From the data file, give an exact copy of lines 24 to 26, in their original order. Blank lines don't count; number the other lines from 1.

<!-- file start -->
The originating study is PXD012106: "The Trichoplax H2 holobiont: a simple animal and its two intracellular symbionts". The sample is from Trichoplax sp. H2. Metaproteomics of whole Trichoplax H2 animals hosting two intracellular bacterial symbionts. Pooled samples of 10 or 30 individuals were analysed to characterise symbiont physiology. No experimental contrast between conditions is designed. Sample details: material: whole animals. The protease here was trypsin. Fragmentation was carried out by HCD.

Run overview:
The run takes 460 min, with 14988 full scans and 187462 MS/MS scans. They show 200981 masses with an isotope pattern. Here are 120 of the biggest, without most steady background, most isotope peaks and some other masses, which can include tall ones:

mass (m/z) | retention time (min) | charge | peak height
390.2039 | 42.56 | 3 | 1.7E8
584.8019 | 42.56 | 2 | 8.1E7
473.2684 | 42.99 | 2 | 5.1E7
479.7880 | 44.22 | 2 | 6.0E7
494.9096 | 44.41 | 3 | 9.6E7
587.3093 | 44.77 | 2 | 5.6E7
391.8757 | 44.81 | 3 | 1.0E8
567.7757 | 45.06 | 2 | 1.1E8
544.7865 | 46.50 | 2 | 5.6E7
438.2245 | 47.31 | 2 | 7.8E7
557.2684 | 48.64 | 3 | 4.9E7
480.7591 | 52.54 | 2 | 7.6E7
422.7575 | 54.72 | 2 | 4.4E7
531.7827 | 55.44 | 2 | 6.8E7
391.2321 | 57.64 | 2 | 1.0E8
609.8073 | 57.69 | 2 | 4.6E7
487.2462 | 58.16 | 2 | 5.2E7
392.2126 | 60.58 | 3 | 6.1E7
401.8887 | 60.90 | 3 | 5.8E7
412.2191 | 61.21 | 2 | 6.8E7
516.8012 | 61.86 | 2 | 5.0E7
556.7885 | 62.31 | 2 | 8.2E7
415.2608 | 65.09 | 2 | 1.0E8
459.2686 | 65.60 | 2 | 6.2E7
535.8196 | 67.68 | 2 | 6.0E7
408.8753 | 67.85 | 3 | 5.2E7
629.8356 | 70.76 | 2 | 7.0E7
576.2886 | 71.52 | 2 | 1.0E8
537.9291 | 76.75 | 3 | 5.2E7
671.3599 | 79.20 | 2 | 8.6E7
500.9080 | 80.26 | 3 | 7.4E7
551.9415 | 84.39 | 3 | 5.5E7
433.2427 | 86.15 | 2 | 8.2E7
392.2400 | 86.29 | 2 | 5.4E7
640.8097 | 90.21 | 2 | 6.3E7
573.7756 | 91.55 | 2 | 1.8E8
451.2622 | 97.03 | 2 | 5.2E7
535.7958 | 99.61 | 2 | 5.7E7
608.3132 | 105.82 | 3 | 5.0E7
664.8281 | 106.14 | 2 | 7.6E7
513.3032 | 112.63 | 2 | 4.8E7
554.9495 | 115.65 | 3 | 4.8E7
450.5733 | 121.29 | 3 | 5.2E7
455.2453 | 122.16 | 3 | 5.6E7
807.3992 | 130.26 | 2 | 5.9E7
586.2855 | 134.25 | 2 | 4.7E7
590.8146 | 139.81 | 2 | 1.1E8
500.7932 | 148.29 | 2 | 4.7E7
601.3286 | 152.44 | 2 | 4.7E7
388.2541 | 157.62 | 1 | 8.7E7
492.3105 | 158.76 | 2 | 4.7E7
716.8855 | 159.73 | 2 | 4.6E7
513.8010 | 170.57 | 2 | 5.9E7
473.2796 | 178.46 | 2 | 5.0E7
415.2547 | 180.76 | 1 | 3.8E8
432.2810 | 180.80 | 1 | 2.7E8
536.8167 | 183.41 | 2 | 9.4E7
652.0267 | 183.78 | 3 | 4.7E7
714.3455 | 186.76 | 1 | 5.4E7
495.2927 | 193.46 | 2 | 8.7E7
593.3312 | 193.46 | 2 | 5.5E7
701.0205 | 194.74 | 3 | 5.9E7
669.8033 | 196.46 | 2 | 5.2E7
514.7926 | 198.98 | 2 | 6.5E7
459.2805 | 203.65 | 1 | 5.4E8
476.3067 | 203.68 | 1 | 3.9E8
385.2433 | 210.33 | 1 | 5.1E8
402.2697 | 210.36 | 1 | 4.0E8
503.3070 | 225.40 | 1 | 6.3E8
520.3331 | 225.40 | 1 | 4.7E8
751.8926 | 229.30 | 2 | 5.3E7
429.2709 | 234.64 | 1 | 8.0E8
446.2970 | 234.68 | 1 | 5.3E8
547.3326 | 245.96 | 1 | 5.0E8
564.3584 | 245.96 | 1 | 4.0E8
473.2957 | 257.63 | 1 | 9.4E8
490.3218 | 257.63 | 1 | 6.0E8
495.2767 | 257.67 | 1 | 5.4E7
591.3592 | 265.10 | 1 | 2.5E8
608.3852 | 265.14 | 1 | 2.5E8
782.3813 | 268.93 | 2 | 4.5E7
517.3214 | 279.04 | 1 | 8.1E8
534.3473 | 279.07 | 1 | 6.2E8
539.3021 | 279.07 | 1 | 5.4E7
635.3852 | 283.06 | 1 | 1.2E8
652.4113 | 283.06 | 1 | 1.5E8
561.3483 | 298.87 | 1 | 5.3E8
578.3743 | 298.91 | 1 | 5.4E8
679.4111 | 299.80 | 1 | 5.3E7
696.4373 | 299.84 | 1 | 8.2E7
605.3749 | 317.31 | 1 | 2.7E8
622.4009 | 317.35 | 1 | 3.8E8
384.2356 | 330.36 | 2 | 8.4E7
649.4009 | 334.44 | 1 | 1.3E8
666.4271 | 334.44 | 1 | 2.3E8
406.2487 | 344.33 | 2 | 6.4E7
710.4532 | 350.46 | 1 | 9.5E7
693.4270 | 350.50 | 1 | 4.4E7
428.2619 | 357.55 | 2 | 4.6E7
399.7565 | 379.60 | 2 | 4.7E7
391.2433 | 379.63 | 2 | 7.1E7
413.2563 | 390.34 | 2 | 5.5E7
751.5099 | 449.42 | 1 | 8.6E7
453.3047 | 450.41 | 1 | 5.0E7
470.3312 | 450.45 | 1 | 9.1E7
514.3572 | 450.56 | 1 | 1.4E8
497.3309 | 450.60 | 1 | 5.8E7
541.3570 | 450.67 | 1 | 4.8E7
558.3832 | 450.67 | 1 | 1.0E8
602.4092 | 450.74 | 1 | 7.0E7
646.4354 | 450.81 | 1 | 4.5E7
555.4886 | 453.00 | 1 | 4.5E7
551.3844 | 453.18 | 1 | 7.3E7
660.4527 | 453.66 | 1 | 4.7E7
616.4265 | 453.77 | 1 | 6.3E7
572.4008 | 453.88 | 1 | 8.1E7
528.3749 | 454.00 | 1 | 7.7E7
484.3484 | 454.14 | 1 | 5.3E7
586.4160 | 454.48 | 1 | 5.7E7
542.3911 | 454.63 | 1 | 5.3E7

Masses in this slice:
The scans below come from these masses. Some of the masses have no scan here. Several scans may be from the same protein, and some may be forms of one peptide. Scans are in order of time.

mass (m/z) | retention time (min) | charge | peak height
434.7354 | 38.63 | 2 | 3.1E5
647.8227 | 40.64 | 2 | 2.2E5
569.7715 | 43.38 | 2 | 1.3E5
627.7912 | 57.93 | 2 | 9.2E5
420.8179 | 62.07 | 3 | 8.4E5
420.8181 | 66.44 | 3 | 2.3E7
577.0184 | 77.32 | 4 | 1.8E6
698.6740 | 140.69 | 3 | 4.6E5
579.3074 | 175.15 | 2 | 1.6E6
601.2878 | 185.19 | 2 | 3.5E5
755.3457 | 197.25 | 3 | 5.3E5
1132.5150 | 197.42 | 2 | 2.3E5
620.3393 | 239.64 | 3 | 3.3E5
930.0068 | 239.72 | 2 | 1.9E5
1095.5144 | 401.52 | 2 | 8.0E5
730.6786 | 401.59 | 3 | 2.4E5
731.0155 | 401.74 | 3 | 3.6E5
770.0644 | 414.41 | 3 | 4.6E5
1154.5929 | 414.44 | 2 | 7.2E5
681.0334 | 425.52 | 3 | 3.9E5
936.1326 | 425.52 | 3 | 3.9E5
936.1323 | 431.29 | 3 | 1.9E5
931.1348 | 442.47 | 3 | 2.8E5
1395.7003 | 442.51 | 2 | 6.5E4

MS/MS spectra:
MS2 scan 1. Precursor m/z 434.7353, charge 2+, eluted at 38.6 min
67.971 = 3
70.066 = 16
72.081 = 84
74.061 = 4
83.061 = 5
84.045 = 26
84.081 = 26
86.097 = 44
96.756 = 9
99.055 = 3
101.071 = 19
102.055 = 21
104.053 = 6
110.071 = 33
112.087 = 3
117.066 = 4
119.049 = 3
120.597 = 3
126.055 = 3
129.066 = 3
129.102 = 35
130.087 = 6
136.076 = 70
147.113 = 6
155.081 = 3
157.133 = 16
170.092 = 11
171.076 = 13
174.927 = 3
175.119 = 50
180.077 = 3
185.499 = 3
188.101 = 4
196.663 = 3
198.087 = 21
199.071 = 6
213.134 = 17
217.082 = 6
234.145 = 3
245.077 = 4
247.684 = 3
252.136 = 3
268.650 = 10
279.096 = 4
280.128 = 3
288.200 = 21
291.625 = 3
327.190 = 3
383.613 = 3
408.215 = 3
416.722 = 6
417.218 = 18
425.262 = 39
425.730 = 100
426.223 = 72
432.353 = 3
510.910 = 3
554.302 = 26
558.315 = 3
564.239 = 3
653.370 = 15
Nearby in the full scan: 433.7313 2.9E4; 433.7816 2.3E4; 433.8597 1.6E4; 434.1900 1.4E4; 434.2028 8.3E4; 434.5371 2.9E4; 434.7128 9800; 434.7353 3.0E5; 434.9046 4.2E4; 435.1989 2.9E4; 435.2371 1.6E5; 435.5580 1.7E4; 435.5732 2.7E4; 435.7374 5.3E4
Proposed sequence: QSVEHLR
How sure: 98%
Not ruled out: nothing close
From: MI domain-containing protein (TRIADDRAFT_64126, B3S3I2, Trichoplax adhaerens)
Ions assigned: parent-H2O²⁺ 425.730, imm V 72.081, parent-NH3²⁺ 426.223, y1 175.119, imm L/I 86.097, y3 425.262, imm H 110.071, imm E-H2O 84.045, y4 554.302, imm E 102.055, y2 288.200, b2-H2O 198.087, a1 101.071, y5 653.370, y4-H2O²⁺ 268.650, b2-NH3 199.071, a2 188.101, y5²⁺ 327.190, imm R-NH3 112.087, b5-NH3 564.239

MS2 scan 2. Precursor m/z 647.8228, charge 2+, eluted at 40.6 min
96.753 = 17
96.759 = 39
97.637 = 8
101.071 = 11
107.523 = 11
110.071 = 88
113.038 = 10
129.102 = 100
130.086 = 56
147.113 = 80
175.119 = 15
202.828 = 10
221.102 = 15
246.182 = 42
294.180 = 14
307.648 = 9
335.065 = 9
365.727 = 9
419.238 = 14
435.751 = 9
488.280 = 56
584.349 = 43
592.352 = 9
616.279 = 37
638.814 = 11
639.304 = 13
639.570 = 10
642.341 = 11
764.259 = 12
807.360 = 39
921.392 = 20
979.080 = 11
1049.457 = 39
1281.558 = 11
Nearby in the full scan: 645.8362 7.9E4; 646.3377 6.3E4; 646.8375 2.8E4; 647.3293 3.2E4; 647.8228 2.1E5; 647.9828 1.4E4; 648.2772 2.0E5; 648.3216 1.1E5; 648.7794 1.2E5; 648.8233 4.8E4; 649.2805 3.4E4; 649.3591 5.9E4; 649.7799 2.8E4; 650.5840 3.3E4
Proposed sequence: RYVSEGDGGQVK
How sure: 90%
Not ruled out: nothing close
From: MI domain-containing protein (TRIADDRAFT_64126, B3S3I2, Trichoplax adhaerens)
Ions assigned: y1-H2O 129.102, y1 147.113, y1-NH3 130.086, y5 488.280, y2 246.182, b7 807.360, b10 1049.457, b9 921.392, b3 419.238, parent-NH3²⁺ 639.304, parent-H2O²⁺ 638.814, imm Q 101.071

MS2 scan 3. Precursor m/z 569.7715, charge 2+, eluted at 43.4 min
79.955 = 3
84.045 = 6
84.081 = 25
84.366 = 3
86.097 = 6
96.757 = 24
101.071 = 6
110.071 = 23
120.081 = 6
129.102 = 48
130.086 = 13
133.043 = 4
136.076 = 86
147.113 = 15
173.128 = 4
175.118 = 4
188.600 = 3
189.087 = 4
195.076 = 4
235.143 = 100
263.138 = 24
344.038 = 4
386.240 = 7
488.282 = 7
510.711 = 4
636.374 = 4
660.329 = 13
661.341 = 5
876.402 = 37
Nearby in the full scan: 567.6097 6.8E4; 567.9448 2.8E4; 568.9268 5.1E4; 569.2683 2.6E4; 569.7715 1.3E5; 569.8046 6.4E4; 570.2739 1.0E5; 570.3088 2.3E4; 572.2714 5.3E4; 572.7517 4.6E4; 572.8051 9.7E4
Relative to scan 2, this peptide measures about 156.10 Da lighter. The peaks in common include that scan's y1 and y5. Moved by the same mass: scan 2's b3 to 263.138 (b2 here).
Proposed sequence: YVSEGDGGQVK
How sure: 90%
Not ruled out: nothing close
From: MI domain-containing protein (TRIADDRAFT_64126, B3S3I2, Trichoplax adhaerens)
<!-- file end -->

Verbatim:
412.2191 | 61.21 | 2 | 6.8E7
516.8012 | 61.86 | 2 | 5.0E7
556.7885 | 62.31 | 2 | 8.2E7